The female breaks out of the nest about two weeks before the young are ready to leave it, so that she can help feed them. When the chicks are fully flighted, they will emerge—though the parents continue to offer them food for a short time. In June, animal care staff noted that the female von der Decken's hornbill had been sealed into her nest box. In July, keepers noticed chick sounds coming from inside! There may be between one and four chicks within the box. You can watch the male tending to his family in the roundhouse exhibit opposite the gerenuk habitat in the Africa section of the Zoo.

A new male von der Decken’s hornbill arrived in July and will eventually join the World of Birds Show cast. His previous home was with a bird trainer, so he will be able to demonstrate a range of behaviors during Bird Show presentations.

Male hornbills must bring food and fresh nesting materials to the females while they are sealed into the pair’s nest box.

Male hornbills must bring food and fresh nesting materials to the females while they are sealed into the pair’s nest box. Photo by Lori Conley

The female hornbill is just barely visible through the next box opening when the male arrives with food.

The female hornbill is just barely visible through the next box opening when the male arrives with food. Photos by Matt Carey

On April 30, 2018, two female red-billed blue magpies arrived from England’s Chester Zoo to be matched with males that the Zoo received from 2017 songbird confiscation. The Association of Zoos and Aquariums’ SSP has been struggling with genetics and inbreeding for this species, so when the pair living in the Avian Conservation Center produced offspring last month, it was a great boost for the population.

Two of the four chicks survived and are doing well so far. They hatch as tiny, naked, pink babies and within a day their skin turns black as their development rapidly progresses. Their caretakers have been able to observe interesting feeding behaviors. The male collects food, then brings it to the nest and feeds the female, who then regurgitates the partly digested food for the chicks. A second pair is housed in the Australasia Aviary.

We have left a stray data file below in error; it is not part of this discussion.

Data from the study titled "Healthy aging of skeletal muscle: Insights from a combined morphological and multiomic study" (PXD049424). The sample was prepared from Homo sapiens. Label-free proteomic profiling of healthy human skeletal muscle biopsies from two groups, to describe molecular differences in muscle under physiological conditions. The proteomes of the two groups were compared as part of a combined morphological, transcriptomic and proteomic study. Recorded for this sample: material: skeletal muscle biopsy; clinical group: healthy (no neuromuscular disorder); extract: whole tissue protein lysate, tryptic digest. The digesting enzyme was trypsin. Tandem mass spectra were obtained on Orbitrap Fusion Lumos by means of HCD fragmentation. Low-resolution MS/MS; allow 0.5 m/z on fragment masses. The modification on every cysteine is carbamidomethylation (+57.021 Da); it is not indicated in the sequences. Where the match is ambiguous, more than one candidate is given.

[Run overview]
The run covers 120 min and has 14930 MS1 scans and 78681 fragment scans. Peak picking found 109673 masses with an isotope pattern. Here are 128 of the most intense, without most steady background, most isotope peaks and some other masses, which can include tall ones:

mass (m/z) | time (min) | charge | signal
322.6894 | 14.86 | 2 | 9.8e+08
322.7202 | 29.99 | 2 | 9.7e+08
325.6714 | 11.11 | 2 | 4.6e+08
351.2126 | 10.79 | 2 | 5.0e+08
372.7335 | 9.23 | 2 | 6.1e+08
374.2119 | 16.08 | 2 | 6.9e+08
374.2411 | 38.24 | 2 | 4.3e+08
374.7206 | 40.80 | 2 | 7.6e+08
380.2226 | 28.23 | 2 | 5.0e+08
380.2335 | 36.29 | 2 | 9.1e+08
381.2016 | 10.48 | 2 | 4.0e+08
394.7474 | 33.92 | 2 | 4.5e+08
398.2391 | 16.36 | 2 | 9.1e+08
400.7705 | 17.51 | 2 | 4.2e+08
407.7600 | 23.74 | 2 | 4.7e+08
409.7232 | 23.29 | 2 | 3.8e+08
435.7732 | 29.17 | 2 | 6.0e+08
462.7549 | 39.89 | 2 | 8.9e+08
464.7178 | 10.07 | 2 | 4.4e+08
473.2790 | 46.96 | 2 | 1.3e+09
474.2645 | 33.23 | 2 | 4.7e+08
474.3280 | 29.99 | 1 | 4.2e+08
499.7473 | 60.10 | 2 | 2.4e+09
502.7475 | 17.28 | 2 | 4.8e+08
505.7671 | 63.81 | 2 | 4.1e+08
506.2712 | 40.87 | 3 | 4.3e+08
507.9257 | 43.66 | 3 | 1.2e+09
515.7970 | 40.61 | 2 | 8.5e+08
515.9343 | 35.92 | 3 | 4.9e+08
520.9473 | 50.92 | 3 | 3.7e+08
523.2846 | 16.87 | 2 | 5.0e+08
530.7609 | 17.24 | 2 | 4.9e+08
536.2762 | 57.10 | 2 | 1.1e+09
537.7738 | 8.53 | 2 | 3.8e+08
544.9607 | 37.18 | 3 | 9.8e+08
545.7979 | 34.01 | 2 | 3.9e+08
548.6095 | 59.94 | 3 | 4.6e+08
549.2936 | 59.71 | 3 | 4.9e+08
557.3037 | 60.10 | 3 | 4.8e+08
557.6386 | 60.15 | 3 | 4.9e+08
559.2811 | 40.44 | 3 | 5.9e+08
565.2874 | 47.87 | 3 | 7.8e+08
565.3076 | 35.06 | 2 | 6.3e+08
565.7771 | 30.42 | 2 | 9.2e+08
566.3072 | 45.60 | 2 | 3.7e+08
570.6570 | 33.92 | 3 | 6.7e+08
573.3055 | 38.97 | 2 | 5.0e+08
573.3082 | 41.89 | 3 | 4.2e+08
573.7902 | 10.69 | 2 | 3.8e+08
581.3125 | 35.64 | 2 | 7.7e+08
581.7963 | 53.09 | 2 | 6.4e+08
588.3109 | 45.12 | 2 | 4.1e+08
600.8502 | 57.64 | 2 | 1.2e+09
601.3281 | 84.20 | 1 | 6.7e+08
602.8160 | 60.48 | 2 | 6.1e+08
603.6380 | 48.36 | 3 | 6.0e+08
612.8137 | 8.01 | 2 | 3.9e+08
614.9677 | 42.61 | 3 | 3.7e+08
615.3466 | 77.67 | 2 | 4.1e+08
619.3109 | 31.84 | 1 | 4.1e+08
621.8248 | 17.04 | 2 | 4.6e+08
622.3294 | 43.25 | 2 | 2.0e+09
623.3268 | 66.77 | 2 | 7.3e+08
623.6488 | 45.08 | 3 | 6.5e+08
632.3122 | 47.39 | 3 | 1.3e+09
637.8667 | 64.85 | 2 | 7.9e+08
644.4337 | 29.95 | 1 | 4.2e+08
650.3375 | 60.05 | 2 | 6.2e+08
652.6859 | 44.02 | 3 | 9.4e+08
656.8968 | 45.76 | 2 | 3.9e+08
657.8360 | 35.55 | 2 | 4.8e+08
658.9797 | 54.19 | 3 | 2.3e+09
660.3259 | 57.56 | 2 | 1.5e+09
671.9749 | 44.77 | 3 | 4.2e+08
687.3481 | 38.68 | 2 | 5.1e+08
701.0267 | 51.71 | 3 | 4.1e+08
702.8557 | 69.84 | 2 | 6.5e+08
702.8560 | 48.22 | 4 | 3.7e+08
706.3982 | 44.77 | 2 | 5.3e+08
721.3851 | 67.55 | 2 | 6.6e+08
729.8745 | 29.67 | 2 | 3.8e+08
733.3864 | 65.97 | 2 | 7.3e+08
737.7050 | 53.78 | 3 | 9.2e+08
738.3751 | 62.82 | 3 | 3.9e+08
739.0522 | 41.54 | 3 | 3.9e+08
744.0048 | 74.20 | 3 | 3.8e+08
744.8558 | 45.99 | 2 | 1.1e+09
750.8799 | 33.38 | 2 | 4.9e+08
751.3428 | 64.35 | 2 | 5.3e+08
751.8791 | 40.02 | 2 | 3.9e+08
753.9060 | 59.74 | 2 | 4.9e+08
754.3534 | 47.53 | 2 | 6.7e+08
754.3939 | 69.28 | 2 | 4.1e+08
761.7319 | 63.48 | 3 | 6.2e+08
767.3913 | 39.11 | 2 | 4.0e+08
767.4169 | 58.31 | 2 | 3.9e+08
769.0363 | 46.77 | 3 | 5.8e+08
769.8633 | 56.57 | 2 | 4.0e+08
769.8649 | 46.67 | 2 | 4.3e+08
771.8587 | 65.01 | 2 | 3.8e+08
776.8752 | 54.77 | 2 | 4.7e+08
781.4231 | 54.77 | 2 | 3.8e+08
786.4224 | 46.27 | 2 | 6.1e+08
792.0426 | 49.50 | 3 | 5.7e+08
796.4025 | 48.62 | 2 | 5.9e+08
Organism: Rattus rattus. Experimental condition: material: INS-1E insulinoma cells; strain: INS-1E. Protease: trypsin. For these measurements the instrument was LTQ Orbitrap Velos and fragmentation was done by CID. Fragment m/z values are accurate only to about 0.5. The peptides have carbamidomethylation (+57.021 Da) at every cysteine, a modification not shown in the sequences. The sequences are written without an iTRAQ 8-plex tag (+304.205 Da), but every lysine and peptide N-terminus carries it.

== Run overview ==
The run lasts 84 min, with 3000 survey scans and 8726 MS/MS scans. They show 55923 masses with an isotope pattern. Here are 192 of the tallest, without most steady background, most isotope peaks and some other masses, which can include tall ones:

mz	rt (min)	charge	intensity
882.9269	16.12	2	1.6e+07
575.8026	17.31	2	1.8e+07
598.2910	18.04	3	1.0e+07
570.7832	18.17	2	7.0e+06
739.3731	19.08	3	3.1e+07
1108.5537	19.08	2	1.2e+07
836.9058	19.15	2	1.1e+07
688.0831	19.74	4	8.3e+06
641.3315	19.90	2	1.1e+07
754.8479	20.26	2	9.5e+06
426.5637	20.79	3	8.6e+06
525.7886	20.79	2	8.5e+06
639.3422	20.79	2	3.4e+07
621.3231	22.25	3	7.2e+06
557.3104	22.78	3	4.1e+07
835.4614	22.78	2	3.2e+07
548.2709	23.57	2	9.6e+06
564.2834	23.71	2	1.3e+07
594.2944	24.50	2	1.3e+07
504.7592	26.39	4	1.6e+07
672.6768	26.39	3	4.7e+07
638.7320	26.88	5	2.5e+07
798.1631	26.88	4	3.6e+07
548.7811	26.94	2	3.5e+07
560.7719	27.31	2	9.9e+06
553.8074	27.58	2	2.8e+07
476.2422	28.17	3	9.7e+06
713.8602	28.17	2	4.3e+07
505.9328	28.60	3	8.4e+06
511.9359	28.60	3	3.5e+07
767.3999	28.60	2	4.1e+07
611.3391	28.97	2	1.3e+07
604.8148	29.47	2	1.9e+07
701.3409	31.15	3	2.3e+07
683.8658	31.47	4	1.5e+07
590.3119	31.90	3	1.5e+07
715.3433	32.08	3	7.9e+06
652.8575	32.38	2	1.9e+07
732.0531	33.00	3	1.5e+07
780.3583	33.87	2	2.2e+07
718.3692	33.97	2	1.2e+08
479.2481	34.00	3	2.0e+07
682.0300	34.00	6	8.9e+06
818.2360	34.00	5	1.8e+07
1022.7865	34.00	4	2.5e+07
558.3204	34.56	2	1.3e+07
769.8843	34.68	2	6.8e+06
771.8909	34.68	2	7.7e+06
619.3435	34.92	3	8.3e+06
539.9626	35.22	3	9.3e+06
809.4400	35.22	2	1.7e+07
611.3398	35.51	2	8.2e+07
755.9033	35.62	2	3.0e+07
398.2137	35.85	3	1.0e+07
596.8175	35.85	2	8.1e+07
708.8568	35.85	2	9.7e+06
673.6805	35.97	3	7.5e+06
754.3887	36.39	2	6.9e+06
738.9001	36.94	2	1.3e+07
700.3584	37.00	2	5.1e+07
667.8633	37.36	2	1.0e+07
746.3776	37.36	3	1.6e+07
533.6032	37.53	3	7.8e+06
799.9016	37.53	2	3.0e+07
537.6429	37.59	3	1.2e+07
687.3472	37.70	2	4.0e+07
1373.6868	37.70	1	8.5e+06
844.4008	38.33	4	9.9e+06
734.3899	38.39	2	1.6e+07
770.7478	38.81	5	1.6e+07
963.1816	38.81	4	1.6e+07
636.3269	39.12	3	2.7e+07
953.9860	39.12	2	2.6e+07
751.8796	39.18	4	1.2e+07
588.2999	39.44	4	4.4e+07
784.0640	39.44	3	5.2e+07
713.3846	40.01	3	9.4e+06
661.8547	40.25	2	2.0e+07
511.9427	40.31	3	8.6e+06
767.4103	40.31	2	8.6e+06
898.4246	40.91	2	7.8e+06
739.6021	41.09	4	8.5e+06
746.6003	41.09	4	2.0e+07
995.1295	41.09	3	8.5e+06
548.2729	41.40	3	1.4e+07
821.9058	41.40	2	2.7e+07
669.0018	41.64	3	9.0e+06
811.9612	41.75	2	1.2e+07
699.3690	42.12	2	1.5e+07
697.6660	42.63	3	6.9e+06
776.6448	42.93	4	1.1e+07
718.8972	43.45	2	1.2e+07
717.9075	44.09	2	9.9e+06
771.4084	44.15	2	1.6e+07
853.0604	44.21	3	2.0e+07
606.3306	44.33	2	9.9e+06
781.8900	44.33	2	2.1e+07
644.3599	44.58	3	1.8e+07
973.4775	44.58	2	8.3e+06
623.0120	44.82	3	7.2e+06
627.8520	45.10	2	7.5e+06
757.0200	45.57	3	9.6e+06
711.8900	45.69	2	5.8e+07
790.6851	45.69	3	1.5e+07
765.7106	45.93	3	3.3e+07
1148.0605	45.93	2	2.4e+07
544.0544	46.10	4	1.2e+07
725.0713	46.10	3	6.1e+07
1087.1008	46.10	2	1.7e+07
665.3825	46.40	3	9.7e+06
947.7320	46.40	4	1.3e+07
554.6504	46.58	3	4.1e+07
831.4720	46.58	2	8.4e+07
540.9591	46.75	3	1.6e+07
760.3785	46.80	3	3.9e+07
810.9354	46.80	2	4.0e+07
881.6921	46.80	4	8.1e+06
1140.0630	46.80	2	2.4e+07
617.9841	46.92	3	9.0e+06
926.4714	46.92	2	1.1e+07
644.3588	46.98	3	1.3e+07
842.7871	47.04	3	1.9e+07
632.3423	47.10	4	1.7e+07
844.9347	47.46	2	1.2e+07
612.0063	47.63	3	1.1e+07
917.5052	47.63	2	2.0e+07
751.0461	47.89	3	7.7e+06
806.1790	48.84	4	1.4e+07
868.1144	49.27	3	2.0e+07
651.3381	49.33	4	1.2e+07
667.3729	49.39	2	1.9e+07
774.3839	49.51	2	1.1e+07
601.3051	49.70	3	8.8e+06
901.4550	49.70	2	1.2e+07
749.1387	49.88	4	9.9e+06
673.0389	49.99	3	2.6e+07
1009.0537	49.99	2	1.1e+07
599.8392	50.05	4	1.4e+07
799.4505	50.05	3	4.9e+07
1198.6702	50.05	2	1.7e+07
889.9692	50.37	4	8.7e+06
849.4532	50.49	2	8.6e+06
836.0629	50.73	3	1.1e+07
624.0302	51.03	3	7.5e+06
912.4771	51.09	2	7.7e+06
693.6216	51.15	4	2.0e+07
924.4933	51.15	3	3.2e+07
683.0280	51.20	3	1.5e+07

On July 22, the Zoo received a wild California condor that appears to have some mobility issues. Animal Care staff have been monitoring her in order to determine a cause and possible course of treatment.

July also saw the arrival of some fascinating invertebrates: two giant desert centipedes, a group of sunburst diving beetles, and a toe-biter, also known as a giant water bug.

The red-billed blue magpie hatched as tiny, naked, pink babies and within a day their skin turns black as their development rapidly progresses. By day 22 they were feathered and testing their wings.

The red-billed blue magpie hatched as tiny, naked, pink babies and within a day their skin turns black as their development rapidly progresses. By day 22 they were feathered and testing their wings. Photos by Lori Rogalski

At about six weeks old, the magpie chicks have fledged and are looking more like their parents every day.

At about six weeks old, the magpie chicks have fledged and are looking more like their parents every day. Photo by Tad Motoyama

Giant desert centipedes can live up to five years and females are great moms—they protect their eggs, keeping them clean until they hatch. Then mom will watch over the babies for a few days until they are ready to disperse.

Giant desert centipedes can live up to five years and females are great moms—they protect their eggs, keeping them clean until they hatch. Then mom will watch over the babies for a few days until they are ready to disperse. Photo by Tad Motoyama

Sunburst diving beetles can remain submerged for extended periods because they carry air bubbles under their wing covers (elytra)—like SCUBA divers carrying their air with them.

Sunburst diving beetles can remain submerged for extended periods because they carry air bubbles under their wing covers (elytra)—like SCUBA divers carrying their air with them. Photo by Tad Motoyama

More Reasons to Visit the Zoo in November!